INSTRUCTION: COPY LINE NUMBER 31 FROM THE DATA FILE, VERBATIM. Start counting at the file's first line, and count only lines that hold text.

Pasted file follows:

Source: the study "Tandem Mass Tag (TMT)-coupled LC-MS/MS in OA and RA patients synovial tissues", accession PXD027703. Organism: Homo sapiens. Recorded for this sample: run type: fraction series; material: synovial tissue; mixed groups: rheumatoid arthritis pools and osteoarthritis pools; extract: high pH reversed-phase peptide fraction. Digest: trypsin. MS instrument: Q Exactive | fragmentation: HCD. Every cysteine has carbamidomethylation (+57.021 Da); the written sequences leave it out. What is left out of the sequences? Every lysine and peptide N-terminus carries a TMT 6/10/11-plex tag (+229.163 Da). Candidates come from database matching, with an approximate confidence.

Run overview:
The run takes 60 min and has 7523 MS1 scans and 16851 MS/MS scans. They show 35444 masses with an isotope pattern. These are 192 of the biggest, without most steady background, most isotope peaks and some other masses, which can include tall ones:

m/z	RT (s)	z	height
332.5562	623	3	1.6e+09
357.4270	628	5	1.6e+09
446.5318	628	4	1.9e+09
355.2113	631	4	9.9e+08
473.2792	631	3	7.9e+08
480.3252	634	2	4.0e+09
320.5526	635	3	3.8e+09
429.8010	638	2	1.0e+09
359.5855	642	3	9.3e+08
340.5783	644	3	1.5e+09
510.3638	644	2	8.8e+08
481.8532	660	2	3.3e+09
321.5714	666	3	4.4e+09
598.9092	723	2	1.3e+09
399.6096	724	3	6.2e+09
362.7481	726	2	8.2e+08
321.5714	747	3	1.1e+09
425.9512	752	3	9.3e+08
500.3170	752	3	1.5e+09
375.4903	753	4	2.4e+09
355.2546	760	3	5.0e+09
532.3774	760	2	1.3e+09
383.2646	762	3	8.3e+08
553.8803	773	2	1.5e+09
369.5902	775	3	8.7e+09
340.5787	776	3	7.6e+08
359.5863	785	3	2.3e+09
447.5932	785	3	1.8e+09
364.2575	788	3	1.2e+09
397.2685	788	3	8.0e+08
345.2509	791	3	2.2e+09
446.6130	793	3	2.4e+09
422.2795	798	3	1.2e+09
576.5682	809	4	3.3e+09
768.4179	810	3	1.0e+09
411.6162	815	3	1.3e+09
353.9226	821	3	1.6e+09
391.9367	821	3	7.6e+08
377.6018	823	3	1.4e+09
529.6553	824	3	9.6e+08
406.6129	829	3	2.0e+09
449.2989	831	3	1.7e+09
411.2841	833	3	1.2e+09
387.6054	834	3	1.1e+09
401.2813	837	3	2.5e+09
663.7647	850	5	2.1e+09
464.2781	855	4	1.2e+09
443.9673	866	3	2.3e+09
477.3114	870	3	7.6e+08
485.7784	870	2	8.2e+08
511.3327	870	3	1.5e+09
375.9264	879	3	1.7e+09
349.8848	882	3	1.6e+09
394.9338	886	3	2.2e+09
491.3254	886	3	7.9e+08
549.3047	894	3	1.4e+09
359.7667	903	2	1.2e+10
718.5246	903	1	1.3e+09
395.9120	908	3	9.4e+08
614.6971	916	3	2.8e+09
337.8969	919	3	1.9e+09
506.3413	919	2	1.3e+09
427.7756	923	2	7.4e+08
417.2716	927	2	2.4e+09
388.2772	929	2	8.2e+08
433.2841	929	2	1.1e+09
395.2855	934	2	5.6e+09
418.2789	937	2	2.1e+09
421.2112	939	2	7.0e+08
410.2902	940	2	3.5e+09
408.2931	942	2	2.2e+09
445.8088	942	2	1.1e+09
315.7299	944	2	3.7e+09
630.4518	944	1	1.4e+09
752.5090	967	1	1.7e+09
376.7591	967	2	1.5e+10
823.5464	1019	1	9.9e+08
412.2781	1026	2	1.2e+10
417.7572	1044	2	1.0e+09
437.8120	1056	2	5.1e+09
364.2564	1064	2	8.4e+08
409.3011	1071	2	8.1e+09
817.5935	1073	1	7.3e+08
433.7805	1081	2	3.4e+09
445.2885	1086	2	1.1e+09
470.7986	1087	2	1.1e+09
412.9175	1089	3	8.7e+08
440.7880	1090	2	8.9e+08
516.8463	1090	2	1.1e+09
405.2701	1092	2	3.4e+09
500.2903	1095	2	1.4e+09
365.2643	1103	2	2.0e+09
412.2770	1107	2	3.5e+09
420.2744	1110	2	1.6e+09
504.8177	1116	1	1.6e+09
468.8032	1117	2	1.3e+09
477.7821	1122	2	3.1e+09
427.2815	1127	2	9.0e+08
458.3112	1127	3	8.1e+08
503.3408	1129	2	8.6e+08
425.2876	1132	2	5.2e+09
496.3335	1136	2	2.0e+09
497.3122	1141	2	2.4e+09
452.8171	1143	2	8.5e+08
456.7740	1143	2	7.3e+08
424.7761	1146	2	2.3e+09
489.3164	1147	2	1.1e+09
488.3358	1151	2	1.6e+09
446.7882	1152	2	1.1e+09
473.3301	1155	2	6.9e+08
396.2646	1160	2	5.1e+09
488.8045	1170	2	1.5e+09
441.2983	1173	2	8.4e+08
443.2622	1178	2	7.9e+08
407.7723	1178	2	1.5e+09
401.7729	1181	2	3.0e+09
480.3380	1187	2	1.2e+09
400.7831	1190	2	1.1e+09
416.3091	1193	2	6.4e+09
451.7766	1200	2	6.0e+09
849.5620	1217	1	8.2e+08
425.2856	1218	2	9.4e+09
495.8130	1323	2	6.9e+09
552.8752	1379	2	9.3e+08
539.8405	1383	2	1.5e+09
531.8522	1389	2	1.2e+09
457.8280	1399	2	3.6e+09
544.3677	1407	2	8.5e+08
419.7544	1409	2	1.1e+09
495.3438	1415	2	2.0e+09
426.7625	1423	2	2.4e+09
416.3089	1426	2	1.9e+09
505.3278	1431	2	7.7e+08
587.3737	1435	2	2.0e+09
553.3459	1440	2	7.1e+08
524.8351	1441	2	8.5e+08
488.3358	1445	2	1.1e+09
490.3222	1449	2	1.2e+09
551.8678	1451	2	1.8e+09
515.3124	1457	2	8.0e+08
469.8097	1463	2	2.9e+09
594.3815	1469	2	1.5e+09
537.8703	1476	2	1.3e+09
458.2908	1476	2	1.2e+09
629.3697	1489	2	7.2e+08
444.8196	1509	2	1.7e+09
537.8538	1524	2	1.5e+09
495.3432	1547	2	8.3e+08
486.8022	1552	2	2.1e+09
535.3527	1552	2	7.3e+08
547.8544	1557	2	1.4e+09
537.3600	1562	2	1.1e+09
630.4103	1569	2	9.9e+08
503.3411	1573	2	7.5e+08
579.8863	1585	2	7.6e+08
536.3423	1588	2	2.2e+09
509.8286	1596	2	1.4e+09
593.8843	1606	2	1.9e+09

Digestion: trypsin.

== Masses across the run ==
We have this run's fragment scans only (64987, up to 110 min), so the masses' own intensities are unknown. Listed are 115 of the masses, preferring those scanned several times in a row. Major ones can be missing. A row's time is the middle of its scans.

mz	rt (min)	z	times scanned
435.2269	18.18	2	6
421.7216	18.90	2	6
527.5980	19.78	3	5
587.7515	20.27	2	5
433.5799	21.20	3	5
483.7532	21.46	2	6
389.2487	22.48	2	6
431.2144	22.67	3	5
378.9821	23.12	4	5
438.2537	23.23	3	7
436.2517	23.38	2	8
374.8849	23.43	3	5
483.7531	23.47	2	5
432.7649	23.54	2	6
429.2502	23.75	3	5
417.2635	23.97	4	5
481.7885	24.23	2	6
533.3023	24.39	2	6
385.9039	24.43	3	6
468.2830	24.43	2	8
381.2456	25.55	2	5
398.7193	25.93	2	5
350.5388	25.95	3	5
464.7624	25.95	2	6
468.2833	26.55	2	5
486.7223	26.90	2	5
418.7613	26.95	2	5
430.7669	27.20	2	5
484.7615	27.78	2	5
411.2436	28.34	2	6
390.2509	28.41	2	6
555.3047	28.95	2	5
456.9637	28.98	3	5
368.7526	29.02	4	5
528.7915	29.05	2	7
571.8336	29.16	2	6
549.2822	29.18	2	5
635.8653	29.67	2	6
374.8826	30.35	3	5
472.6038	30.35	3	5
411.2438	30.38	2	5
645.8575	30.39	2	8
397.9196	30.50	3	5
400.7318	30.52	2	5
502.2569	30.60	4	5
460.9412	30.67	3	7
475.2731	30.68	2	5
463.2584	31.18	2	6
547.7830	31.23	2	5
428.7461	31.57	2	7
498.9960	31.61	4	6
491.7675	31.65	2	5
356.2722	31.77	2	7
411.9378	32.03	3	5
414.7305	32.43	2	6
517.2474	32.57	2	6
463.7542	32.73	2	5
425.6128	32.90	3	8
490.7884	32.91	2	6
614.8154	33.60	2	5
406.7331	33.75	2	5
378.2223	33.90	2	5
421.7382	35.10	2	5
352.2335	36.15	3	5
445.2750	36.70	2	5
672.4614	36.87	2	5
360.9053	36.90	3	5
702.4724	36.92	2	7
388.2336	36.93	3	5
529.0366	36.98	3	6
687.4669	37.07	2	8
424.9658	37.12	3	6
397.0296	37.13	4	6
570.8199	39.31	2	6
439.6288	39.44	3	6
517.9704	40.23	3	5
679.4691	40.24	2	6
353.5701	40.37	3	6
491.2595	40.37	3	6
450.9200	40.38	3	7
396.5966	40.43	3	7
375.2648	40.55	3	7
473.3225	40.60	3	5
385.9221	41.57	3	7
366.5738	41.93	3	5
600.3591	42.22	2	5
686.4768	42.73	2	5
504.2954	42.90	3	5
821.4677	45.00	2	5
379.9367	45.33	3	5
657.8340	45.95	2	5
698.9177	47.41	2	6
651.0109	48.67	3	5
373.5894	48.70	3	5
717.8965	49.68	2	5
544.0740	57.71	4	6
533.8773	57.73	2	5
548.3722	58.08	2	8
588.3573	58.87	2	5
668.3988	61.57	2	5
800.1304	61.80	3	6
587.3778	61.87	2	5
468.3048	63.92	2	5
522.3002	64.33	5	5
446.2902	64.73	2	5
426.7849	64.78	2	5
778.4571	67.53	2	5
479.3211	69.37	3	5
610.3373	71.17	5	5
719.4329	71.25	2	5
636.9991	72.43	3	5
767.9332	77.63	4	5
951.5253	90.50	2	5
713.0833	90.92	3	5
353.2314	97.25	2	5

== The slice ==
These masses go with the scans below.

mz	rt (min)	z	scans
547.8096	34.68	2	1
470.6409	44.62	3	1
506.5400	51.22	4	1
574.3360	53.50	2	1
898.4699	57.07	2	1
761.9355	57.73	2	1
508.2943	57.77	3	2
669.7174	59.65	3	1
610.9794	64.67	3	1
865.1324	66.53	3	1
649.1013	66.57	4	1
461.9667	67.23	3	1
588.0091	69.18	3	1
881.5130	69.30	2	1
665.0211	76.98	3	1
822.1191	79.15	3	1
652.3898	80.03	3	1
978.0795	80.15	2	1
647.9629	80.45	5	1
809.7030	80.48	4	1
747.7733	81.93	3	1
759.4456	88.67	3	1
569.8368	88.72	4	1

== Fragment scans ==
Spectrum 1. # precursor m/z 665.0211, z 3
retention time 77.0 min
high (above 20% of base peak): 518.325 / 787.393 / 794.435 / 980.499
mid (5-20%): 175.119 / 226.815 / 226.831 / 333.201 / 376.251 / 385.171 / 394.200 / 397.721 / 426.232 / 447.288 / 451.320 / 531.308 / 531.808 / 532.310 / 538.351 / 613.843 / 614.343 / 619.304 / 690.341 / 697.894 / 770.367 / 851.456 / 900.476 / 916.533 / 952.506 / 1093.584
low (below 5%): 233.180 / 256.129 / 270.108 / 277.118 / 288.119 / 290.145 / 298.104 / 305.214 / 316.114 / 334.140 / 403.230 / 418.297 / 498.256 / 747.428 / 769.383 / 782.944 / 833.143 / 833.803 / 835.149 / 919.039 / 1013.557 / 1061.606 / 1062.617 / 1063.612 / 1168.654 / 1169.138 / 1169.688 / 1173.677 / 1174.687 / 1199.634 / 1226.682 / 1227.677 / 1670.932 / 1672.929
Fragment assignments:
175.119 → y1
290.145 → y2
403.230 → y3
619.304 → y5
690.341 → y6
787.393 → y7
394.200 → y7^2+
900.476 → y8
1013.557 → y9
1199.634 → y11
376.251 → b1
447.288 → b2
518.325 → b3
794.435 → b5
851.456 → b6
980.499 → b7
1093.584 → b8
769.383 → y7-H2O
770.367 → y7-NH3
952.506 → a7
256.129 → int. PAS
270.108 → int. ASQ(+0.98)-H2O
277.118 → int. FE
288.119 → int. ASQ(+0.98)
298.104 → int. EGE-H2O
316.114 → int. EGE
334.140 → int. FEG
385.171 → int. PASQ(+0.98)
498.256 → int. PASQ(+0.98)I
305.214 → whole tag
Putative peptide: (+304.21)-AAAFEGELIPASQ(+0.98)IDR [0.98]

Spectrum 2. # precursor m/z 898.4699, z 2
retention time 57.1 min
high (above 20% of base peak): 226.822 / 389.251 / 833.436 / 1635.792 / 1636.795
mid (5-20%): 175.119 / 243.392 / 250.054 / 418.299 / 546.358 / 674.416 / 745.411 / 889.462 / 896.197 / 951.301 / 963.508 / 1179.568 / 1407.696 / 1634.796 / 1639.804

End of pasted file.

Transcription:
359.5863	785	3	2.3e+09